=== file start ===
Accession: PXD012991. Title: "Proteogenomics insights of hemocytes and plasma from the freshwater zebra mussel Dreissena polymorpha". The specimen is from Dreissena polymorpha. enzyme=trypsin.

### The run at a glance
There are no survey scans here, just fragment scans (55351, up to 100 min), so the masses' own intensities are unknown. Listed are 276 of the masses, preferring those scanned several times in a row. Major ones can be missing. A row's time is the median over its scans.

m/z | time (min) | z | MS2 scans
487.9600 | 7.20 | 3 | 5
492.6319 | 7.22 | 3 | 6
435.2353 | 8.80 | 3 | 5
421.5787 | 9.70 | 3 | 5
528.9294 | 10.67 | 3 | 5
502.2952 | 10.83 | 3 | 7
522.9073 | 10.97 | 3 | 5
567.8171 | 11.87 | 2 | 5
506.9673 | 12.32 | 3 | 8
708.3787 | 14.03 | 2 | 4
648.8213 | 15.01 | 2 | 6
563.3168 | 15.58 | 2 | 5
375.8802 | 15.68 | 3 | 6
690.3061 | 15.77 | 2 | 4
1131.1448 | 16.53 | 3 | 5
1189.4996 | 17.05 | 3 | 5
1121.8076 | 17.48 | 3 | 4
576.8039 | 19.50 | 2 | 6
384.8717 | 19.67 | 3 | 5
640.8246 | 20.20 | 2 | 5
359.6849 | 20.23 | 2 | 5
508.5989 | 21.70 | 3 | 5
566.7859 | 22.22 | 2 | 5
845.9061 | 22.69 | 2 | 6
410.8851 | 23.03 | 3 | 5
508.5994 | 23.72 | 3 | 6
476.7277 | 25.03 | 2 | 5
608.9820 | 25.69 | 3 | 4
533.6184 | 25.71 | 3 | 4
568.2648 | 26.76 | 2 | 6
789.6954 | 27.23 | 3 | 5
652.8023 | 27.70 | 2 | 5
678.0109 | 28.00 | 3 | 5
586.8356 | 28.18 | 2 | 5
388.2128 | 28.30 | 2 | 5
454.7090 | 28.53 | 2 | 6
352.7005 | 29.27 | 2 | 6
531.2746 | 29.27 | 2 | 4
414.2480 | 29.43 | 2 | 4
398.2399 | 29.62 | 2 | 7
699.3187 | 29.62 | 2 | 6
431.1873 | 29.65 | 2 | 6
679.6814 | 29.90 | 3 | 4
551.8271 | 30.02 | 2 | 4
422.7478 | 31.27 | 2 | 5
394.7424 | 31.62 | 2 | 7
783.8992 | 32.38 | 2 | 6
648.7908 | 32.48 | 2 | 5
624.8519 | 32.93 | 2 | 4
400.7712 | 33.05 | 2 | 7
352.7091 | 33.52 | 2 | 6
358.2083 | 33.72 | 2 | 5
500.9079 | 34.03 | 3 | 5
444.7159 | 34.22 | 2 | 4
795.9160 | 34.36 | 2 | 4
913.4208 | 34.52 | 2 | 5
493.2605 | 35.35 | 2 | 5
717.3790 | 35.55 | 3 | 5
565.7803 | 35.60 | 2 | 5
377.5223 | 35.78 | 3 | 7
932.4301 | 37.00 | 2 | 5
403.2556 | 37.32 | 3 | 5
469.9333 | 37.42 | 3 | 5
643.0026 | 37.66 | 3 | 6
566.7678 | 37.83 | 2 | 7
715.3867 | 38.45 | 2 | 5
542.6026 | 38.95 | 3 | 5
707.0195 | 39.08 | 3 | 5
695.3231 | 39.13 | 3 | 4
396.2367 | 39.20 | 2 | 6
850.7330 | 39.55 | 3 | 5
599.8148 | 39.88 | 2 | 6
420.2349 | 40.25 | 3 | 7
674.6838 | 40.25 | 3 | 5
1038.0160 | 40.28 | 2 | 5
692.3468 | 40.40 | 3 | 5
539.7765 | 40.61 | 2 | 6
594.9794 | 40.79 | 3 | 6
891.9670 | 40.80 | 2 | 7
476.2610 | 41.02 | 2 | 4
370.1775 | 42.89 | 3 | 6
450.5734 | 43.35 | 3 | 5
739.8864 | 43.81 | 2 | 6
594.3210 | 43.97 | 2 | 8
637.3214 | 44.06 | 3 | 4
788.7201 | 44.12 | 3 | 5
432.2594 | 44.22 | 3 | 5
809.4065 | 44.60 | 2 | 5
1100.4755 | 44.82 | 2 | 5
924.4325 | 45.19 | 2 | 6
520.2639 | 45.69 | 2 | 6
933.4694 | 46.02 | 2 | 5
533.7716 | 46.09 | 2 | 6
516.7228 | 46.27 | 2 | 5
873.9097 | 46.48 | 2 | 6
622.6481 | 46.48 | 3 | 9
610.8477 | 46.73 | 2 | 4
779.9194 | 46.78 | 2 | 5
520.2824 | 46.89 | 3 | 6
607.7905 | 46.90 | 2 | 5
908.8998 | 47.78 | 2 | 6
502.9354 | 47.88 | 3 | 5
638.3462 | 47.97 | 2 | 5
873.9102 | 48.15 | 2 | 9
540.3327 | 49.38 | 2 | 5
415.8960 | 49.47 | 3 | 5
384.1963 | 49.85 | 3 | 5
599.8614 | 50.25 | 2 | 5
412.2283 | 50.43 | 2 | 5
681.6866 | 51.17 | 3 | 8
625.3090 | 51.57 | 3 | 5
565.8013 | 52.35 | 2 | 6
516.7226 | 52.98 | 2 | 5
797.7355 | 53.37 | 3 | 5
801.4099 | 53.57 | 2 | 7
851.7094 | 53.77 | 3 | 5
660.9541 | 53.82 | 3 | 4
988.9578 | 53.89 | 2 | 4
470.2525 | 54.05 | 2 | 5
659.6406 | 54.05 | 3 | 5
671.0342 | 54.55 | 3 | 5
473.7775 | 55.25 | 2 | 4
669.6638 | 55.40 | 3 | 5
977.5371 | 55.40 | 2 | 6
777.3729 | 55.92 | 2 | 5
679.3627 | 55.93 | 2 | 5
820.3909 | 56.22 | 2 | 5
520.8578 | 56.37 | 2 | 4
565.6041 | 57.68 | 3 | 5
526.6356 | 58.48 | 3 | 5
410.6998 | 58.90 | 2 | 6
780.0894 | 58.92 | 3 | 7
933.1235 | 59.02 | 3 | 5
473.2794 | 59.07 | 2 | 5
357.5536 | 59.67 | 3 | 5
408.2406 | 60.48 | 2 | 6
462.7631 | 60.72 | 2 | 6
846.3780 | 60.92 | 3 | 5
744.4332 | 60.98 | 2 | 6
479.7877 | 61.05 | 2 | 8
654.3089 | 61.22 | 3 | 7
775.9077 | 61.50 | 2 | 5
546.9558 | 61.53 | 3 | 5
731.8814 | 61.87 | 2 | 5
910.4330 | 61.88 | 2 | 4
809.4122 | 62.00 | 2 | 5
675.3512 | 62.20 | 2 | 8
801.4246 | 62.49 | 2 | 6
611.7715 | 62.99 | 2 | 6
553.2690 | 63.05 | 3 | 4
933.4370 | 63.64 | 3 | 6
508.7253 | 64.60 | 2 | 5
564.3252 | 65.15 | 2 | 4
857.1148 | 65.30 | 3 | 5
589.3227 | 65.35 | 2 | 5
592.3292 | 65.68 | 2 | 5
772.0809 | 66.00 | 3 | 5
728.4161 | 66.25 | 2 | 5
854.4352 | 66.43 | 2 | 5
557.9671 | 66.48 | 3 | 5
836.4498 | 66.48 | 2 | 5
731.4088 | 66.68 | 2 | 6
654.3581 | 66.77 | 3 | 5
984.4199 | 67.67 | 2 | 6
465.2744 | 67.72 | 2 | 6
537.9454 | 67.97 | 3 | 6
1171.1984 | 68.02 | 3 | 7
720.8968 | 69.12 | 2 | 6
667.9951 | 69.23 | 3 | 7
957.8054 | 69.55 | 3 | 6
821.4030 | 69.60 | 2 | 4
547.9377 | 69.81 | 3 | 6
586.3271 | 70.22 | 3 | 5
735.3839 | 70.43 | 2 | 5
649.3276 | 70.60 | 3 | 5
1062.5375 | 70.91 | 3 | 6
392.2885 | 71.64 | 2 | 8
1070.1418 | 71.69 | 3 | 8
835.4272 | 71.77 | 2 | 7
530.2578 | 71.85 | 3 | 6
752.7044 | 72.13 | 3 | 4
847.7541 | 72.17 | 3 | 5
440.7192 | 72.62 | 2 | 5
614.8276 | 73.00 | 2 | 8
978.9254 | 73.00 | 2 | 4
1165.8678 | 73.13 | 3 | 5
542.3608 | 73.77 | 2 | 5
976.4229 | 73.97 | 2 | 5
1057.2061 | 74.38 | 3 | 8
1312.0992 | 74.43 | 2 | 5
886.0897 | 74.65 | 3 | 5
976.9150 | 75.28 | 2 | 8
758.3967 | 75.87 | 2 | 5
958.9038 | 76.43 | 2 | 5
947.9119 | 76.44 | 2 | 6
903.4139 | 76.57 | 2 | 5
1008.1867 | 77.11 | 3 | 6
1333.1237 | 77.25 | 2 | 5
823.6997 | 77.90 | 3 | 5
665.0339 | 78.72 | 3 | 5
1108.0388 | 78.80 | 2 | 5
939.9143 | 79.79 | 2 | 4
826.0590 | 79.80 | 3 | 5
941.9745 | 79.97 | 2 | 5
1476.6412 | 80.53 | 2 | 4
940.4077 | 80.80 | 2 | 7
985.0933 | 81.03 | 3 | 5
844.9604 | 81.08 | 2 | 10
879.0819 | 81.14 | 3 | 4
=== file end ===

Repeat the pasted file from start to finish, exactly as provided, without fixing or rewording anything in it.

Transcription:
Accession: PXD012991. Title: "Proteogenomics insights of hemocytes and plasma from the freshwater zebra mussel Dreissena polymorpha". The specimen is from Dreissena polymorpha. enzyme=trypsin.

### The run at a glance
There are no survey scans here, just fragment scans (55351, up to 100 min), so the masses' own intensities are unknown. Listed are 276 of the masses, preferring those scanned several times in a row. Major ones can be missing. A row's time is the median over its scans.

m/z | time (min) | z | MS2 scans
487.9600 | 7.20 | 3 | 5
492.6319 | 7.22 | 3 | 6
435.2353 | 8.80 | 3 | 5
421.5787 | 9.70 | 3 | 5
528.9294 | 10.67 | 3 | 5
502.2952 | 10.83 | 3 | 7
522.9073 | 10.97 | 3 | 5
567.8171 | 11.87 | 2 | 5
506.9673 | 12.32 | 3 | 8
708.3787 | 14.03 | 2 | 4
648.8213 | 15.01 | 2 | 6
563.3168 | 15.58 | 2 | 5
375.8802 | 15.68 | 3 | 6
690.3061 | 15.77 | 2 | 4
1131.1448 | 16.53 | 3 | 5
1189.4996 | 17.05 | 3 | 5
1121.8076 | 17.48 | 3 | 4
576.8039 | 19.50 | 2 | 6
384.8717 | 19.67 | 3 | 5
640.8246 | 20.20 | 2 | 5
359.6849 | 20.23 | 2 | 5
508.5989 | 21.70 | 3 | 5
566.7859 | 22.22 | 2 | 5
845.9061 | 22.69 | 2 | 6
410.8851 | 23.03 | 3 | 5
508.5994 | 23.72 | 3 | 6
476.7277 | 25.03 | 2 | 5
608.9820 | 25.69 | 3 | 4
533.6184 | 25.71 | 3 | 4
568.2648 | 26.76 | 2 | 6
789.6954 | 27.23 | 3 | 5
652.8023 | 27.70 | 2 | 5
678.0109 | 28.00 | 3 | 5
586.8356 | 28.18 | 2 | 5
388.2128 | 28.30 | 2 | 5
454.7090 | 28.53 | 2 | 6
352.7005 | 29.27 | 2 | 6
531.2746 | 29.27 | 2 | 4
414.2480 | 29.43 | 2 | 4
398.2399 | 29.62 | 2 | 7
699.3187 | 29.62 | 2 | 6
431.1873 | 29.65 | 2 | 6
679.6814 | 29.90 | 3 | 4
551.8271 | 30.02 | 2 | 4
422.7478 | 31.27 | 2 | 5
394.7424 | 31.62 | 2 | 7
783.8992 | 32.38 | 2 | 6
648.7908 | 32.48 | 2 | 5
624.8519 | 32.93 | 2 | 4
400.7712 | 33.05 | 2 | 7
352.7091 | 33.52 | 2 | 6
358.2083 | 33.72 | 2 | 5
500.9079 | 34.03 | 3 | 5
444.7159 | 34.22 | 2 | 4
795.9160 | 34.36 | 2 | 4
913.4208 | 34.52 | 2 | 5
493.2605 | 35.35 | 2 | 5
717.3790 | 35.55 | 3 | 5
565.7803 | 35.60 | 2 | 5
377.5223 | 35.78 | 3 | 7
932.4301 | 37.00 | 2 | 5
403.2556 | 37.32 | 3 | 5
469.9333 | 37.42 | 3 | 5
643.0026 | 37.66 | 3 | 6
566.7678 | 37.83 | 2 | 7
715.3867 | 38.45 | 2 | 5
542.6026 | 38.95 | 3 | 5
707.0195 | 39.08 | 3 | 5
695.3231 | 39.13 | 3 | 4
396.2367 | 39.20 | 2 | 6
850.7330 | 39.55 | 3 | 5
599.8148 | 39.88 | 2 | 6
420.2349 | 40.25 | 3 | 7
674.6838 | 40.25 | 3 | 5
1038.0160 | 40.28 | 2 | 5
692.3468 | 40.40 | 3 | 5
539.7765 | 40.61 | 2 | 6
594.9794 | 40.79 | 3 | 6
891.9670 | 40.80 | 2 | 7
476.2610 | 41.02 | 2 | 4
370.1775 | 42.89 | 3 | 6
450.5734 | 43.35 | 3 | 5
739.8864 | 43.81 | 2 | 6
594.3210 | 43.97 | 2 | 8
637.3214 | 44.06 | 3 | 4
788.7201 | 44.12 | 3 | 5
432.2594 | 44.22 | 3 | 5
809.4065 | 44.60 | 2 | 5
1100.4755 | 44.82 | 2 | 5
924.4325 | 45.19 | 2 | 6
520.2639 | 45.69 | 2 | 6
933.4694 | 46.02 | 2 | 5
533.7716 | 46.09 | 2 | 6
516.7228 | 46.27 | 2 | 5
873.9097 | 46.48 | 2 | 6
622.6481 | 46.48 | 3 | 9
610.8477 | 46.73 | 2 | 4
779.9194 | 46.78 | 2 | 5
520.2824 | 46.89 | 3 | 6
607.7905 | 46.90 | 2 | 5
908.8998 | 47.78 | 2 | 6
502.9354 | 47.88 | 3 | 5
638.3462 | 47.97 | 2 | 5
873.9102 | 48.15 | 2 | 9
540.3327 | 49.38 | 2 | 5
415.8960 | 49.47 | 3 | 5
384.1963 | 49.85 | 3 | 5
599.8614 | 50.25 | 2 | 5
412.2283 | 50.43 | 2 | 5
681.6866 | 51.17 | 3 | 8
625.3090 | 51.57 | 3 | 5
565.8013 | 52.35 | 2 | 6
516.7226 | 52.98 | 2 | 5
797.7355 | 53.37 | 3 | 5
801.4099 | 53.57 | 2 | 7
851.7094 | 53.77 | 3 | 5
660.9541 | 53.82 | 3 | 4
988.9578 | 53.89 | 2 | 4
470.2525 | 54.05 | 2 | 5
659.6406 | 54.05 | 3 | 5
671.0342 | 54.55 | 3 | 5
473.7775 | 55.25 | 2 | 4
669.6638 | 55.40 | 3 | 5
977.5371 | 55.40 | 2 | 6
777.3729 | 55.92 | 2 | 5
679.3627 | 55.93 | 2 | 5
820.3909 | 56.22 | 2 | 5
520.8578 | 56.37 | 2 | 4
565.6041 | 57.68 | 3 | 5
526.6356 | 58.48 | 3 | 5
410.6998 | 58.90 | 2 | 6
780.0894 | 58.92 | 3 | 7
933.1235 | 59.02 | 3 | 5
473.2794 | 59.07 | 2 | 5
357.5536 | 59.67 | 3 | 5
408.2406 | 60.48 | 2 | 6
462.7631 | 60.72 | 2 | 6
846.3780 | 60.92 | 3 | 5
744.4332 | 60.98 | 2 | 6
479.7877 | 61.05 | 2 | 8
654.3089 | 61.22 | 3 | 7
775.9077 | 61.50 | 2 | 5
546.9558 | 61.53 | 3 | 5
731.8814 | 61.87 | 2 | 5
910.4330 | 61.88 | 2 | 4
809.4122 | 62.00 | 2 | 5
675.3512 | 62.20 | 2 | 8
801.4246 | 62.49 | 2 | 6
611.7715 | 62.99 | 2 | 6
553.2690 | 63.05 | 3 | 4
933.4370 | 63.64 | 3 | 6
508.7253 | 64.60 | 2 | 5
564.3252 | 65.15 | 2 | 4
857.1148 | 65.30 | 3 | 5
589.3227 | 65.35 | 2 | 5
592.3292 | 65.68 | 2 | 5
772.0809 | 66.00 | 3 | 5
728.4161 | 66.25 | 2 | 5
854.4352 | 66.43 | 2 | 5
557.9671 | 66.48 | 3 | 5
836.4498 | 66.48 | 2 | 5
731.4088 | 66.68 | 2 | 6
654.3581 | 66.77 | 3 | 5
984.4199 | 67.67 | 2 | 6
465.2744 | 67.72 | 2 | 6
537.9454 | 67.97 | 3 | 6
1171.1984 | 68.02 | 3 | 7
720.8968 | 69.12 | 2 | 6
667.9951 | 69.23 | 3 | 7
957.8054 | 69.55 | 3 | 6
821.4030 | 69.60 | 2 | 4
547.9377 | 69.81 | 3 | 6
586.3271 | 70.22 | 3 | 5
735.3839 | 70.43 | 2 | 5
649.3276 | 70.60 | 3 | 5
1062.5375 | 70.91 | 3 | 6
392.2885 | 71.64 | 2 | 8
1070.1418 | 71.69 | 3 | 8
835.4272 | 71.77 | 2 | 7
530.2578 | 71.85 | 3 | 6
752.7044 | 72.13 | 3 | 4
847.7541 | 72.17 | 3 | 5
440.7192 | 72.62 | 2 | 5
614.8276 | 73.00 | 2 | 8
978.9254 | 73.00 | 2 | 4
1165.8678 | 73.13 | 3 | 5
542.3608 | 73.77 | 2 | 5
976.4229 | 73.97 | 2 | 5
1057.2061 | 74.38 | 3 | 8
1312.0992 | 74.43 | 2 | 5
886.0897 | 74.65 | 3 | 5
976.9150 | 75.28 | 2 | 8
758.3967 | 75.87 | 2 | 5
958.9038 | 76.43 | 2 | 5
947.9119 | 76.44 | 2 | 6
903.4139 | 76.57 | 2 | 5
1008.1867 | 77.11 | 3 | 6
1333.1237 | 77.25 | 2 | 5
823.6997 | 77.90 | 3 | 5
665.0339 | 78.72 | 3 | 5
1108.0388 | 78.80 | 2 | 5
939.9143 | 79.79 | 2 | 4
826.0590 | 79.80 | 3 | 5
941.9745 | 79.97 | 2 | 5
1476.6412 | 80.53 | 2 | 4
940.4077 | 80.80 | 2 | 7
985.0933 | 81.03 | 3 | 5
844.9604 | 81.08 | 2 | 10
879.0819 | 81.14 | 3 | 4